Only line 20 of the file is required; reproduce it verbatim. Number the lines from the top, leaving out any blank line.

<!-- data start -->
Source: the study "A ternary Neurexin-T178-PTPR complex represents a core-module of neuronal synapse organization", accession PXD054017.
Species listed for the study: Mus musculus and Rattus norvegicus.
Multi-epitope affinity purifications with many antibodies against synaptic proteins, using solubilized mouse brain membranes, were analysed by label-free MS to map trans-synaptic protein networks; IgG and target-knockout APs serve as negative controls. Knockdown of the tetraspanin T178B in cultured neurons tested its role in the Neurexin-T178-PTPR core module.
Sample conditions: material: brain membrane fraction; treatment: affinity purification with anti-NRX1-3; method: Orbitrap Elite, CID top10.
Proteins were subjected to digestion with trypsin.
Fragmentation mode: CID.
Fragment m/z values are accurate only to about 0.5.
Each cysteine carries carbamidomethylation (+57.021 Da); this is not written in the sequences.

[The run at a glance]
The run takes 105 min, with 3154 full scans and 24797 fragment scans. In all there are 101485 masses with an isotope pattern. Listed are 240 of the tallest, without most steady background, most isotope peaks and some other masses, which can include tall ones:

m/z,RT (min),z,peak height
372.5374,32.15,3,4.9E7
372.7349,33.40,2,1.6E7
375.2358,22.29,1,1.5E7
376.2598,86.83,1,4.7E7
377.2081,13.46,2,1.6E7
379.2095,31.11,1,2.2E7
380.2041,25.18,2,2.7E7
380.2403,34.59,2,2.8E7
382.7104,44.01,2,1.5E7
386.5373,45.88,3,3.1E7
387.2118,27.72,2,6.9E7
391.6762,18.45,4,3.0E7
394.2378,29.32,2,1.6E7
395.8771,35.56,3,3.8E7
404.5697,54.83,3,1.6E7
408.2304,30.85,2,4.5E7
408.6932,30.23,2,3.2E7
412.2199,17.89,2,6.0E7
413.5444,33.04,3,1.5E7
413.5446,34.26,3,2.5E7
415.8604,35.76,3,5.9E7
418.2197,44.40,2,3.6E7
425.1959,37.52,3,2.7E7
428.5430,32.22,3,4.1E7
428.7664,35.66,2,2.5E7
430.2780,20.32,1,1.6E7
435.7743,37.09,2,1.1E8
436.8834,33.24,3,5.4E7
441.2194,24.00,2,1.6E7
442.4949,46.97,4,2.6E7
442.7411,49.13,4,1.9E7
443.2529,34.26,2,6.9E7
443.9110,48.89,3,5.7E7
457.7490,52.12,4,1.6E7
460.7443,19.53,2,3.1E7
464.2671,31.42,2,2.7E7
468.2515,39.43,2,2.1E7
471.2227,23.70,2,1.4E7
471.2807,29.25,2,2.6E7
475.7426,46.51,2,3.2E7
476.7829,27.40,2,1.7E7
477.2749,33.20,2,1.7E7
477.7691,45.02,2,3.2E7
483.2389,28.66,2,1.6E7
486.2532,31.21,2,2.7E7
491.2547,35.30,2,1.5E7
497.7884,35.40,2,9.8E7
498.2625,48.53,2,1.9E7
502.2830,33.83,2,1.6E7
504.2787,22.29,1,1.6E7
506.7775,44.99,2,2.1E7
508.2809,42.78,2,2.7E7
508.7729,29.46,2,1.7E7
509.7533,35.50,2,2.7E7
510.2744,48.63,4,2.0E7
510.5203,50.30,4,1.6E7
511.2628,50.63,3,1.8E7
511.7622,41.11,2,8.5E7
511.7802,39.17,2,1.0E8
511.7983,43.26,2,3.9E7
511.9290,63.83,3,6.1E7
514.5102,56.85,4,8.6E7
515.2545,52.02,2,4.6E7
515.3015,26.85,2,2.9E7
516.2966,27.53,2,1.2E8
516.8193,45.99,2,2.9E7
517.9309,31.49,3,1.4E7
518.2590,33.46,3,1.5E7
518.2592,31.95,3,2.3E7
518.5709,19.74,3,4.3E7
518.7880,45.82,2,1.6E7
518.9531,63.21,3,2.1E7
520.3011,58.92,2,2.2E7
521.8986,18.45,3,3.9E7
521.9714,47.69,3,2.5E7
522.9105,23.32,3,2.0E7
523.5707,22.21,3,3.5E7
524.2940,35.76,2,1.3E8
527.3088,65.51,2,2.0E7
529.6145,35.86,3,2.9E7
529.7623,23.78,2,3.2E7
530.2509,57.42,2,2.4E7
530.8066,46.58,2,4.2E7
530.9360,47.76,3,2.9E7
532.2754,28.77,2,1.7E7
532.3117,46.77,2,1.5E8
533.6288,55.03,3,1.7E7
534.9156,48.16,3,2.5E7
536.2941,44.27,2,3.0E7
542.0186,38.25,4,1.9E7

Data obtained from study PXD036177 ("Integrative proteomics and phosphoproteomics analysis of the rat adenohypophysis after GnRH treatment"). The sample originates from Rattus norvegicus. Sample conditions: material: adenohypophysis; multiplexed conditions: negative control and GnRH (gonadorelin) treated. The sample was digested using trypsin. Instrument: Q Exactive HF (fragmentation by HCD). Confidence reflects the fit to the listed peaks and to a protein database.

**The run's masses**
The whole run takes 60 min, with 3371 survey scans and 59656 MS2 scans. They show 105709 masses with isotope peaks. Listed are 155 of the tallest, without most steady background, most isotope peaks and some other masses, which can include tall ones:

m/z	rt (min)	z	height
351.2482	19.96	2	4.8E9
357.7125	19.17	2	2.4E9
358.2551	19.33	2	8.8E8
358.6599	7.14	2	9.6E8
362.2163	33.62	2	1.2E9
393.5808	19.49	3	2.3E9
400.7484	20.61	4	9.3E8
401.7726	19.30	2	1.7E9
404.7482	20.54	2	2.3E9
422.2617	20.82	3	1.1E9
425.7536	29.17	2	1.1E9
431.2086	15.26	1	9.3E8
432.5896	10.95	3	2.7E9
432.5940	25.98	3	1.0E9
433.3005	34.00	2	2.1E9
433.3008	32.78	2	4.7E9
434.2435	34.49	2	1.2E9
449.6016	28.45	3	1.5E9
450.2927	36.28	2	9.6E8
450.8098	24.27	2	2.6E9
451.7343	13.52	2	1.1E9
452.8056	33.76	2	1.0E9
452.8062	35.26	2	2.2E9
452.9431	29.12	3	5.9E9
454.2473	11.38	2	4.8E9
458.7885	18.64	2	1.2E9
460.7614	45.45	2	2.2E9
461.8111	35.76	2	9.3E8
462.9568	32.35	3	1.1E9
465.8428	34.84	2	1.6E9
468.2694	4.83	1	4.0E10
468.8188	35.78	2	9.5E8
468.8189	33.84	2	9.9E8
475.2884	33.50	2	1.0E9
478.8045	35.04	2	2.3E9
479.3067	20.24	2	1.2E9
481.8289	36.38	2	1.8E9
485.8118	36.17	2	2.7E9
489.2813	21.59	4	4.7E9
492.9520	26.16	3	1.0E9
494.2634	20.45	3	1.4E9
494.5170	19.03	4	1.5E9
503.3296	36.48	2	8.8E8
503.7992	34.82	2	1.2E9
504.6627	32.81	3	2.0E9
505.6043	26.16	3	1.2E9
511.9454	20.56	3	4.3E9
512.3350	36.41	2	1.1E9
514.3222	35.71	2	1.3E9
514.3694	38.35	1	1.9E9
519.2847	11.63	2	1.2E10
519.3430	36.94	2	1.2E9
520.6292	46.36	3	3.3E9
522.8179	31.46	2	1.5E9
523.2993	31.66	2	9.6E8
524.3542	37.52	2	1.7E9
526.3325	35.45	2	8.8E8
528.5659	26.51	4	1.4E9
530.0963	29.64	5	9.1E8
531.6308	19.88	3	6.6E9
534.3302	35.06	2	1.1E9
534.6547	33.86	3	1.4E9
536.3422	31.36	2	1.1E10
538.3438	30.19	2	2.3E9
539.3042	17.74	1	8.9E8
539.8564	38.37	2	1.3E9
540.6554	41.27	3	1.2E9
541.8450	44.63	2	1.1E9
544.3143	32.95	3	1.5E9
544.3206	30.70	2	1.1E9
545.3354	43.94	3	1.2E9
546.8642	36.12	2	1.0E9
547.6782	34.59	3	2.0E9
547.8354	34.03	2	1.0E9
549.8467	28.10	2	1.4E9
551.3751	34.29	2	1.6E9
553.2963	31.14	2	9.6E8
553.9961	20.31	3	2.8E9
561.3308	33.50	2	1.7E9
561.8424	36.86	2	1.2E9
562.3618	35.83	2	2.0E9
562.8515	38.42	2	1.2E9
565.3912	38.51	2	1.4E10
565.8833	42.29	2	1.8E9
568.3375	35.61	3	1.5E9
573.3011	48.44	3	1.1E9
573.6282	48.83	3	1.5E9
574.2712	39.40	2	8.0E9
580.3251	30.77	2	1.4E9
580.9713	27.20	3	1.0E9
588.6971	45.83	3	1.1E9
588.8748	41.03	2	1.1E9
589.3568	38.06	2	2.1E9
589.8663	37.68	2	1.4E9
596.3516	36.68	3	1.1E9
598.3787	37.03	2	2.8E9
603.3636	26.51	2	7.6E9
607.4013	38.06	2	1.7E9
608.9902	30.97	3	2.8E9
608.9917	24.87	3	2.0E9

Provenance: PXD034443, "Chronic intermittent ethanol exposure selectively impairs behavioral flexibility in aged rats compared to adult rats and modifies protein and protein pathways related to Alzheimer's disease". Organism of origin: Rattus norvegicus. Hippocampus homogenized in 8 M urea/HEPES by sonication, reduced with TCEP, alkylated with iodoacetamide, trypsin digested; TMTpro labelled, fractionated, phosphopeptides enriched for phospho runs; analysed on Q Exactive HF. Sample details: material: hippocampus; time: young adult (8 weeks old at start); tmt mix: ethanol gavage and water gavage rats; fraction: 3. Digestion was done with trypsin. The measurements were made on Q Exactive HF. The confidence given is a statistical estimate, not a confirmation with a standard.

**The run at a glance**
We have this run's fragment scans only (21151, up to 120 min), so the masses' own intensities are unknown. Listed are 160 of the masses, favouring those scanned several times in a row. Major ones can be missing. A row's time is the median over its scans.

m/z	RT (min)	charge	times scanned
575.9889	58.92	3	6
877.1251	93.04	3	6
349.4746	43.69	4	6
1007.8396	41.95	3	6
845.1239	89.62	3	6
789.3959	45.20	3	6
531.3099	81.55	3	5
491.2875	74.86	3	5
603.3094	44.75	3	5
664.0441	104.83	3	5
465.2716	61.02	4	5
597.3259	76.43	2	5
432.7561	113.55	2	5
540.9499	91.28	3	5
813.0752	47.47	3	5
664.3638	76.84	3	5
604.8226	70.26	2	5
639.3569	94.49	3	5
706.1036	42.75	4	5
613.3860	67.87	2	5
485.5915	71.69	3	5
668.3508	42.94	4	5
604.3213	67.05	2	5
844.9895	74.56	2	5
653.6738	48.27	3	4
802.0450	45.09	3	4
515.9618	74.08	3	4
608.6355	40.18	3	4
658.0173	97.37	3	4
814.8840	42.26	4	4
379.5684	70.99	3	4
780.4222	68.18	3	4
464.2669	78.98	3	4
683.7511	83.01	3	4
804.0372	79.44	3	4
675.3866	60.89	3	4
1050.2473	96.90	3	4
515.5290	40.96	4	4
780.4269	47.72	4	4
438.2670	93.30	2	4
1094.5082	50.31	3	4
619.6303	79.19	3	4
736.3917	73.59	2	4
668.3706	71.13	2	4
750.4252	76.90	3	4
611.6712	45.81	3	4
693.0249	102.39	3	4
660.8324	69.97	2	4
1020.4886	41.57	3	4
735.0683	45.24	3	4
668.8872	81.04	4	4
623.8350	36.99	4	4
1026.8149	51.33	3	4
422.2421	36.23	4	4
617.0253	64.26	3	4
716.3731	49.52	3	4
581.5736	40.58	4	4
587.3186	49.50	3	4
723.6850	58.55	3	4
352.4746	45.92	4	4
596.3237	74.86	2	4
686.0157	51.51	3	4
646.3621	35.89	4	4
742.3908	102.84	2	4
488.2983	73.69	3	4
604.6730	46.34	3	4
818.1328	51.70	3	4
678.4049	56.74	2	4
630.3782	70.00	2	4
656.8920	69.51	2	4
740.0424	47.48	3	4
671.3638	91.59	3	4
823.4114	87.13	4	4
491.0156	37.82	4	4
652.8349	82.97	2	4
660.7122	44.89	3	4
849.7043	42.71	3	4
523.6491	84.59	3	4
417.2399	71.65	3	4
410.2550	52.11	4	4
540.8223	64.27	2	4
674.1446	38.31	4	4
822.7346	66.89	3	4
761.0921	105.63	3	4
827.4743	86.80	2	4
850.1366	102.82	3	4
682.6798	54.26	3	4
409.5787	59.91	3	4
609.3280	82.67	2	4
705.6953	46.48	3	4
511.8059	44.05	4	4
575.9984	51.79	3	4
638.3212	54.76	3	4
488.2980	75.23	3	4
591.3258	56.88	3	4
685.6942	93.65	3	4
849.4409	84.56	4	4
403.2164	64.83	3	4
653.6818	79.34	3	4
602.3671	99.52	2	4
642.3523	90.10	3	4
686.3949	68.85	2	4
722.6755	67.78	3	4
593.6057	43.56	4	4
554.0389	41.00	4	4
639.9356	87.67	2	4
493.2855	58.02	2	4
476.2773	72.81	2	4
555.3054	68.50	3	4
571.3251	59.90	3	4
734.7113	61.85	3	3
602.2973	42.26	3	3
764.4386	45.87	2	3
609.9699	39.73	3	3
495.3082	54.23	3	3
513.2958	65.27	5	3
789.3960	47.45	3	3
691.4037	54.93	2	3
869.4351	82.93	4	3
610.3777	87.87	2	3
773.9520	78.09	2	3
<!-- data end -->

382.7104,44.01,2,1.5E7